What is the Utility of the Future?
The electricity system that now dominates the United States focuses on increasingly more expensive forms of energy and a utility business model that encourages greater power consumption—and higher electric bills.
With Illinois utilities launching “smart grid” improvements and the Environmental Protection Agency (EPA) introducing its Clean Power Plan, now is the time to change the status quo. A “Utility of the Future” business model would encourage electric companies to offer new services and optional rate plans to maximize energy efficiency, demand response and distributed generation (like small-scale solar). That would open the door to a healthier electric market and lower power bills.
The following is a library of publications giving background on today’s key energy issues underlying the “Utility of the Future.”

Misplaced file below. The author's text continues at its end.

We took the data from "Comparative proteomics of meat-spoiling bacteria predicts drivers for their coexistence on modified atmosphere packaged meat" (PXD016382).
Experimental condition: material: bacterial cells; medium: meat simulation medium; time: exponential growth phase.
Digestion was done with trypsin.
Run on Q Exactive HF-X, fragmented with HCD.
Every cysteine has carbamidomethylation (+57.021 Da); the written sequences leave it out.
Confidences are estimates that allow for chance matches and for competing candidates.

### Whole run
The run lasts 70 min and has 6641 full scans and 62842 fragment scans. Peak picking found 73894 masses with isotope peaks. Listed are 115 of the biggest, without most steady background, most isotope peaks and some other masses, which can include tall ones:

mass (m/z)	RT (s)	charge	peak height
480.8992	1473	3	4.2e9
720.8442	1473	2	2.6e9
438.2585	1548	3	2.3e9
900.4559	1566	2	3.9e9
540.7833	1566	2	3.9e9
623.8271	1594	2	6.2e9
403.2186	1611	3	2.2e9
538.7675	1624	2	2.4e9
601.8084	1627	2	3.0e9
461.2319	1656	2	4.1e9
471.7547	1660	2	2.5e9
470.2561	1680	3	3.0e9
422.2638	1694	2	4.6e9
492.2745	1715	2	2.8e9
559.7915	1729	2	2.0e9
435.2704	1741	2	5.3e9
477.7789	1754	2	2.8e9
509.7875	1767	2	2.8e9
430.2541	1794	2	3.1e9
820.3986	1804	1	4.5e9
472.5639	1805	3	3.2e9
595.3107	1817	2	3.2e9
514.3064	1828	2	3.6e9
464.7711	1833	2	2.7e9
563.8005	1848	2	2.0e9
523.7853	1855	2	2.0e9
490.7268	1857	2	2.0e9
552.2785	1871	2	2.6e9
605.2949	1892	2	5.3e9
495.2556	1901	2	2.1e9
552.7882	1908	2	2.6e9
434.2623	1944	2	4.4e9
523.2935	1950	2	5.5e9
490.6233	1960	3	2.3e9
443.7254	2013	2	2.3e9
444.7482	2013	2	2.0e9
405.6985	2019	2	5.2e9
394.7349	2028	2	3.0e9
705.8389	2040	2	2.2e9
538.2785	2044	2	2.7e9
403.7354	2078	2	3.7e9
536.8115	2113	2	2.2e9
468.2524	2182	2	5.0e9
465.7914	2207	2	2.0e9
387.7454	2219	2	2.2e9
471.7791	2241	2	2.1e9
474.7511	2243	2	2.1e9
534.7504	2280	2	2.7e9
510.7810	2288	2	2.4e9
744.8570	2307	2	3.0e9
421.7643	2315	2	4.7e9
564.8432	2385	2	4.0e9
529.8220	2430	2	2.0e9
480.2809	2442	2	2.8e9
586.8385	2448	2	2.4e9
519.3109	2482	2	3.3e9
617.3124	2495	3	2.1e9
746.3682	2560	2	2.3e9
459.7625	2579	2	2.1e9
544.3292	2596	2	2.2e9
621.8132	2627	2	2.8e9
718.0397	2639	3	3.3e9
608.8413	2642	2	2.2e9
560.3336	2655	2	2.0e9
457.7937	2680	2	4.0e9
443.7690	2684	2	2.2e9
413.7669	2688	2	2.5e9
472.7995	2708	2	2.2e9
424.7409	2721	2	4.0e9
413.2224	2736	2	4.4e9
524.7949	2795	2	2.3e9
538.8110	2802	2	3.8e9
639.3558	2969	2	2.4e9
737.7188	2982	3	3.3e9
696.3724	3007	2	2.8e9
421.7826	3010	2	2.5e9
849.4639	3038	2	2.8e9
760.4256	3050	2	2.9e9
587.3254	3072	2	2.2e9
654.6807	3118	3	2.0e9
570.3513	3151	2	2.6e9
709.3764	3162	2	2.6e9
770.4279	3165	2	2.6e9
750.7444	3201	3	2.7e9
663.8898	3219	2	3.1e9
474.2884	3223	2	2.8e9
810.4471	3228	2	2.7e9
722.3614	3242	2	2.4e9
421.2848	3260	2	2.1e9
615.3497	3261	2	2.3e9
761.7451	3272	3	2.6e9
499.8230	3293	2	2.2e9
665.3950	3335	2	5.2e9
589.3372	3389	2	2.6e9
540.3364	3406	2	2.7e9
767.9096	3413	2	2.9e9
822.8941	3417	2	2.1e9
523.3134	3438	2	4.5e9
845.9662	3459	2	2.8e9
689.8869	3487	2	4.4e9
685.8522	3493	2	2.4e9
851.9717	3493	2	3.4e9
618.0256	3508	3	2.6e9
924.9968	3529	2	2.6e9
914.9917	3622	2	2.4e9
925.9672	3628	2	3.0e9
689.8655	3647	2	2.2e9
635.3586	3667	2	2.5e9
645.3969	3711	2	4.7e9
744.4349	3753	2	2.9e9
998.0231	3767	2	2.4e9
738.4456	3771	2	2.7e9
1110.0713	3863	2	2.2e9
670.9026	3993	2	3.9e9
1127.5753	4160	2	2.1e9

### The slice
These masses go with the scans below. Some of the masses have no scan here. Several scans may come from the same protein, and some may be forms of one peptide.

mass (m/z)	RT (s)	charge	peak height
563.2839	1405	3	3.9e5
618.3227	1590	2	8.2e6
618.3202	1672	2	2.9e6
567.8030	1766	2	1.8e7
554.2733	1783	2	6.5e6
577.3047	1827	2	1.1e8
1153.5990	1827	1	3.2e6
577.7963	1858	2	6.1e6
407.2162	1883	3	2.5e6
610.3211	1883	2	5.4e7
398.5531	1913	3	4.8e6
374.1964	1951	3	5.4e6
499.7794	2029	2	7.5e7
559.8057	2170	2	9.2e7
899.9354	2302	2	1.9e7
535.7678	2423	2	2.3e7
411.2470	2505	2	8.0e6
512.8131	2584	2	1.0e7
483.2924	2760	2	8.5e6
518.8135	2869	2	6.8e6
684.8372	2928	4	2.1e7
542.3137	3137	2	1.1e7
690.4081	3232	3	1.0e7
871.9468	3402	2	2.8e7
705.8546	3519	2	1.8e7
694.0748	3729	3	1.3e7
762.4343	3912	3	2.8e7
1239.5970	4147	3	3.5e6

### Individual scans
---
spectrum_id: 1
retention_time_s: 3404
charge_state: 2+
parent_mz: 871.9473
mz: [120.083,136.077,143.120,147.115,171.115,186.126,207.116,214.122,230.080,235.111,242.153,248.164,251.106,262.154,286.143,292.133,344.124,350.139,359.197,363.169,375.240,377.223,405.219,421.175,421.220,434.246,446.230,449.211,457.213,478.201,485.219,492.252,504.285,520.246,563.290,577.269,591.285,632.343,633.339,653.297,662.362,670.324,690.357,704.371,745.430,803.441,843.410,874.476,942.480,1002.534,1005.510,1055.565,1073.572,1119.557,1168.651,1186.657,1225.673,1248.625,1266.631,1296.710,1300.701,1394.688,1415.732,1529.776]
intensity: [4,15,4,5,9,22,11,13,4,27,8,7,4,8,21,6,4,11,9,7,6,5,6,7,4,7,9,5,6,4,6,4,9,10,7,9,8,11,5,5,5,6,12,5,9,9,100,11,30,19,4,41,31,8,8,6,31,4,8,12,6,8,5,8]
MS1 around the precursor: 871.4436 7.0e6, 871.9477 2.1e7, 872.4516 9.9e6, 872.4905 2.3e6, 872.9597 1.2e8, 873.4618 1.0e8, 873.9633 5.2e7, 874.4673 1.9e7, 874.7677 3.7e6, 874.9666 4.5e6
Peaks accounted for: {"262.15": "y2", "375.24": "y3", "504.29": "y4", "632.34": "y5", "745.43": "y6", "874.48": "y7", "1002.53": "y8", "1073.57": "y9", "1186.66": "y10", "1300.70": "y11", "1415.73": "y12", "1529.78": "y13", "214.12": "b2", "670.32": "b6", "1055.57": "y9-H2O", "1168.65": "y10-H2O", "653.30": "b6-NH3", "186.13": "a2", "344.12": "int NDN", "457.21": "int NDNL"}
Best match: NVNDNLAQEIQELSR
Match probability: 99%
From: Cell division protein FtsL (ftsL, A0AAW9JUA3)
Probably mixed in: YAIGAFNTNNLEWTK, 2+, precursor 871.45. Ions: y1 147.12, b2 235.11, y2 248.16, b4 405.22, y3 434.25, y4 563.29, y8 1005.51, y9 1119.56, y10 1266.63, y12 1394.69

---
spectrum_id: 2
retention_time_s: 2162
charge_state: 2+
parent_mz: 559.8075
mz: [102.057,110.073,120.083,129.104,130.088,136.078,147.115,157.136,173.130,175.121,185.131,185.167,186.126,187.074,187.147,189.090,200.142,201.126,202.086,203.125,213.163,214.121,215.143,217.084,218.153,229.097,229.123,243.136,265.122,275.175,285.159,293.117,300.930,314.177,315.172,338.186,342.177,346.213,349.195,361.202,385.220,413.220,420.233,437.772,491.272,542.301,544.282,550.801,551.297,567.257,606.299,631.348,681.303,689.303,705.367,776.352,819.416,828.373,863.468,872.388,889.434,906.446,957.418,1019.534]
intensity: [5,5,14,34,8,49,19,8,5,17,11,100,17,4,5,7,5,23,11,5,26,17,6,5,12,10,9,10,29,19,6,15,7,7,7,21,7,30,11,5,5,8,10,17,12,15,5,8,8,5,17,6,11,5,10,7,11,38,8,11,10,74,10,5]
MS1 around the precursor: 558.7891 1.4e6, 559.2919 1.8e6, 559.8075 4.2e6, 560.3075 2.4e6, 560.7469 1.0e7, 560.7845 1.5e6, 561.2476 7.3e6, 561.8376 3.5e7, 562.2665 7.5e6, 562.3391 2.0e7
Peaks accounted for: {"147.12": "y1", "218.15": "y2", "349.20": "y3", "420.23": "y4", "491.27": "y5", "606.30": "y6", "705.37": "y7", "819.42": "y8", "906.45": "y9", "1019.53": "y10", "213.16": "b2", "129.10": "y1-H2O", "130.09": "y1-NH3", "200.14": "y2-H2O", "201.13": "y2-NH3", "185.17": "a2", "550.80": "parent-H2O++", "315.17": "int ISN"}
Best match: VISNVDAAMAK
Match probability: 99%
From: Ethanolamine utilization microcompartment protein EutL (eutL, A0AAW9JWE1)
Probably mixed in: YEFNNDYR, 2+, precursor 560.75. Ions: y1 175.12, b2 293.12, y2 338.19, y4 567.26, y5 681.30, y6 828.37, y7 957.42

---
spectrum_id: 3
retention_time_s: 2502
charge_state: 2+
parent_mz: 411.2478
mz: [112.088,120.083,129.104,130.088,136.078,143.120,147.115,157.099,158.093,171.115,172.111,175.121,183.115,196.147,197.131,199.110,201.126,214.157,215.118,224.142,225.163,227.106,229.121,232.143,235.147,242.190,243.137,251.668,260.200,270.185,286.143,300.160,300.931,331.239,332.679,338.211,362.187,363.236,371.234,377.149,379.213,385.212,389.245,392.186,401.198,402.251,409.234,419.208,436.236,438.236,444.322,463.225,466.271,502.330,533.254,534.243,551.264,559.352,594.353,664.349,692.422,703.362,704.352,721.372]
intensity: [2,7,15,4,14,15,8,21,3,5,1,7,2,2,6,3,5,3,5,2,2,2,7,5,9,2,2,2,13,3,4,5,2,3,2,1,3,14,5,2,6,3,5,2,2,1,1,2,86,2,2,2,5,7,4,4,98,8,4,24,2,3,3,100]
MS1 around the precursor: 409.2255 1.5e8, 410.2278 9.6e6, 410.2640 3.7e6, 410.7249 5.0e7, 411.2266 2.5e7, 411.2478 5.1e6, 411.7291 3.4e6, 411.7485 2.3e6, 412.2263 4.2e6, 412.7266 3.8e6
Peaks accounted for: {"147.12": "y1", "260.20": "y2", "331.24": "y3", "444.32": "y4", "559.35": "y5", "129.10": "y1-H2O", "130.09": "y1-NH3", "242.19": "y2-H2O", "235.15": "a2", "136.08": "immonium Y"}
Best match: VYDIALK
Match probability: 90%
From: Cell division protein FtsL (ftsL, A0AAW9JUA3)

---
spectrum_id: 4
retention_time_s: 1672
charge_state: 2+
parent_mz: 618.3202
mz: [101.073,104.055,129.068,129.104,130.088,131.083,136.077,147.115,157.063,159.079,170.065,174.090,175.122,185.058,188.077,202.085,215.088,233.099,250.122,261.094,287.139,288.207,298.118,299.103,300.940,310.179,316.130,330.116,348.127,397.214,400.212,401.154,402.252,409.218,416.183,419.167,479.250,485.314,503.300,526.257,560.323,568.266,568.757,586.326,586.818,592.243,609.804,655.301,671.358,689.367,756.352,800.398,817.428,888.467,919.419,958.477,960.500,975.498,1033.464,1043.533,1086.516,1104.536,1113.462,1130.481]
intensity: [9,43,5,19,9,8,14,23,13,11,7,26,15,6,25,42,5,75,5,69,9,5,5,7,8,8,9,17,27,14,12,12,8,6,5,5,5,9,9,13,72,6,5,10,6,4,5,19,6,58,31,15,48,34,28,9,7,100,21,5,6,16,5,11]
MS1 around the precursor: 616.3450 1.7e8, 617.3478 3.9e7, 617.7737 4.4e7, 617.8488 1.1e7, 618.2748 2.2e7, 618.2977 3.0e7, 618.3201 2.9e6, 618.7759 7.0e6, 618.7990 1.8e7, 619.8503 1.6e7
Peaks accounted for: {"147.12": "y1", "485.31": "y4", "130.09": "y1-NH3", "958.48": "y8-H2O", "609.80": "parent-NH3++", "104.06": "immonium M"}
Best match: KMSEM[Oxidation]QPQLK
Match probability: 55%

(ADS Webinar – July 8, 2014)
21st Century Electric Distribution System Operations (Lorenzo Kristov, California Independent System Operator; Paul De Martini, Caltech Resnick Institute – May 2014)
Capitalizing on the Evolving Power Sector: Policies for a Modern and Reliable U.S. Electric Grid (Bipartisan Policy Center – Feb. 7, 2013) Final Report (Pacific Northwest Smart Grid Demonstration Project – April 2015)
eBook: The Evolving Electric Power Industry (The Edison Foundation – June 2015)
D.C. Circuit Kills Demand Response Compensation: Now What? (Scott Hempling – June 2014)
(PJM – October 6, 2014)
California’s Demand Response 2.0 Creates New Competitive Markets (Greentech Media – March 11, 2015)
(Association for Demand Response and Smart Grid – July 2013)
Next Generation Demand Response: Responsive Demand through Automation and Variable Pricing (The Sustainable FERC Project, March 17, 2015)
Energy Efficiency/ Distributed Generation
Integrating Renewable Energy into the Electricity Grid (Advanced Energy Economy Institute – June 2015)
(Solar Electric Power Association and Black & Veatch White Paper – June 1, 2015)
Energy and Environment Guide to Action (Environmental Protection Agency, EPA)
(U.S. Department of Energy – June 2015)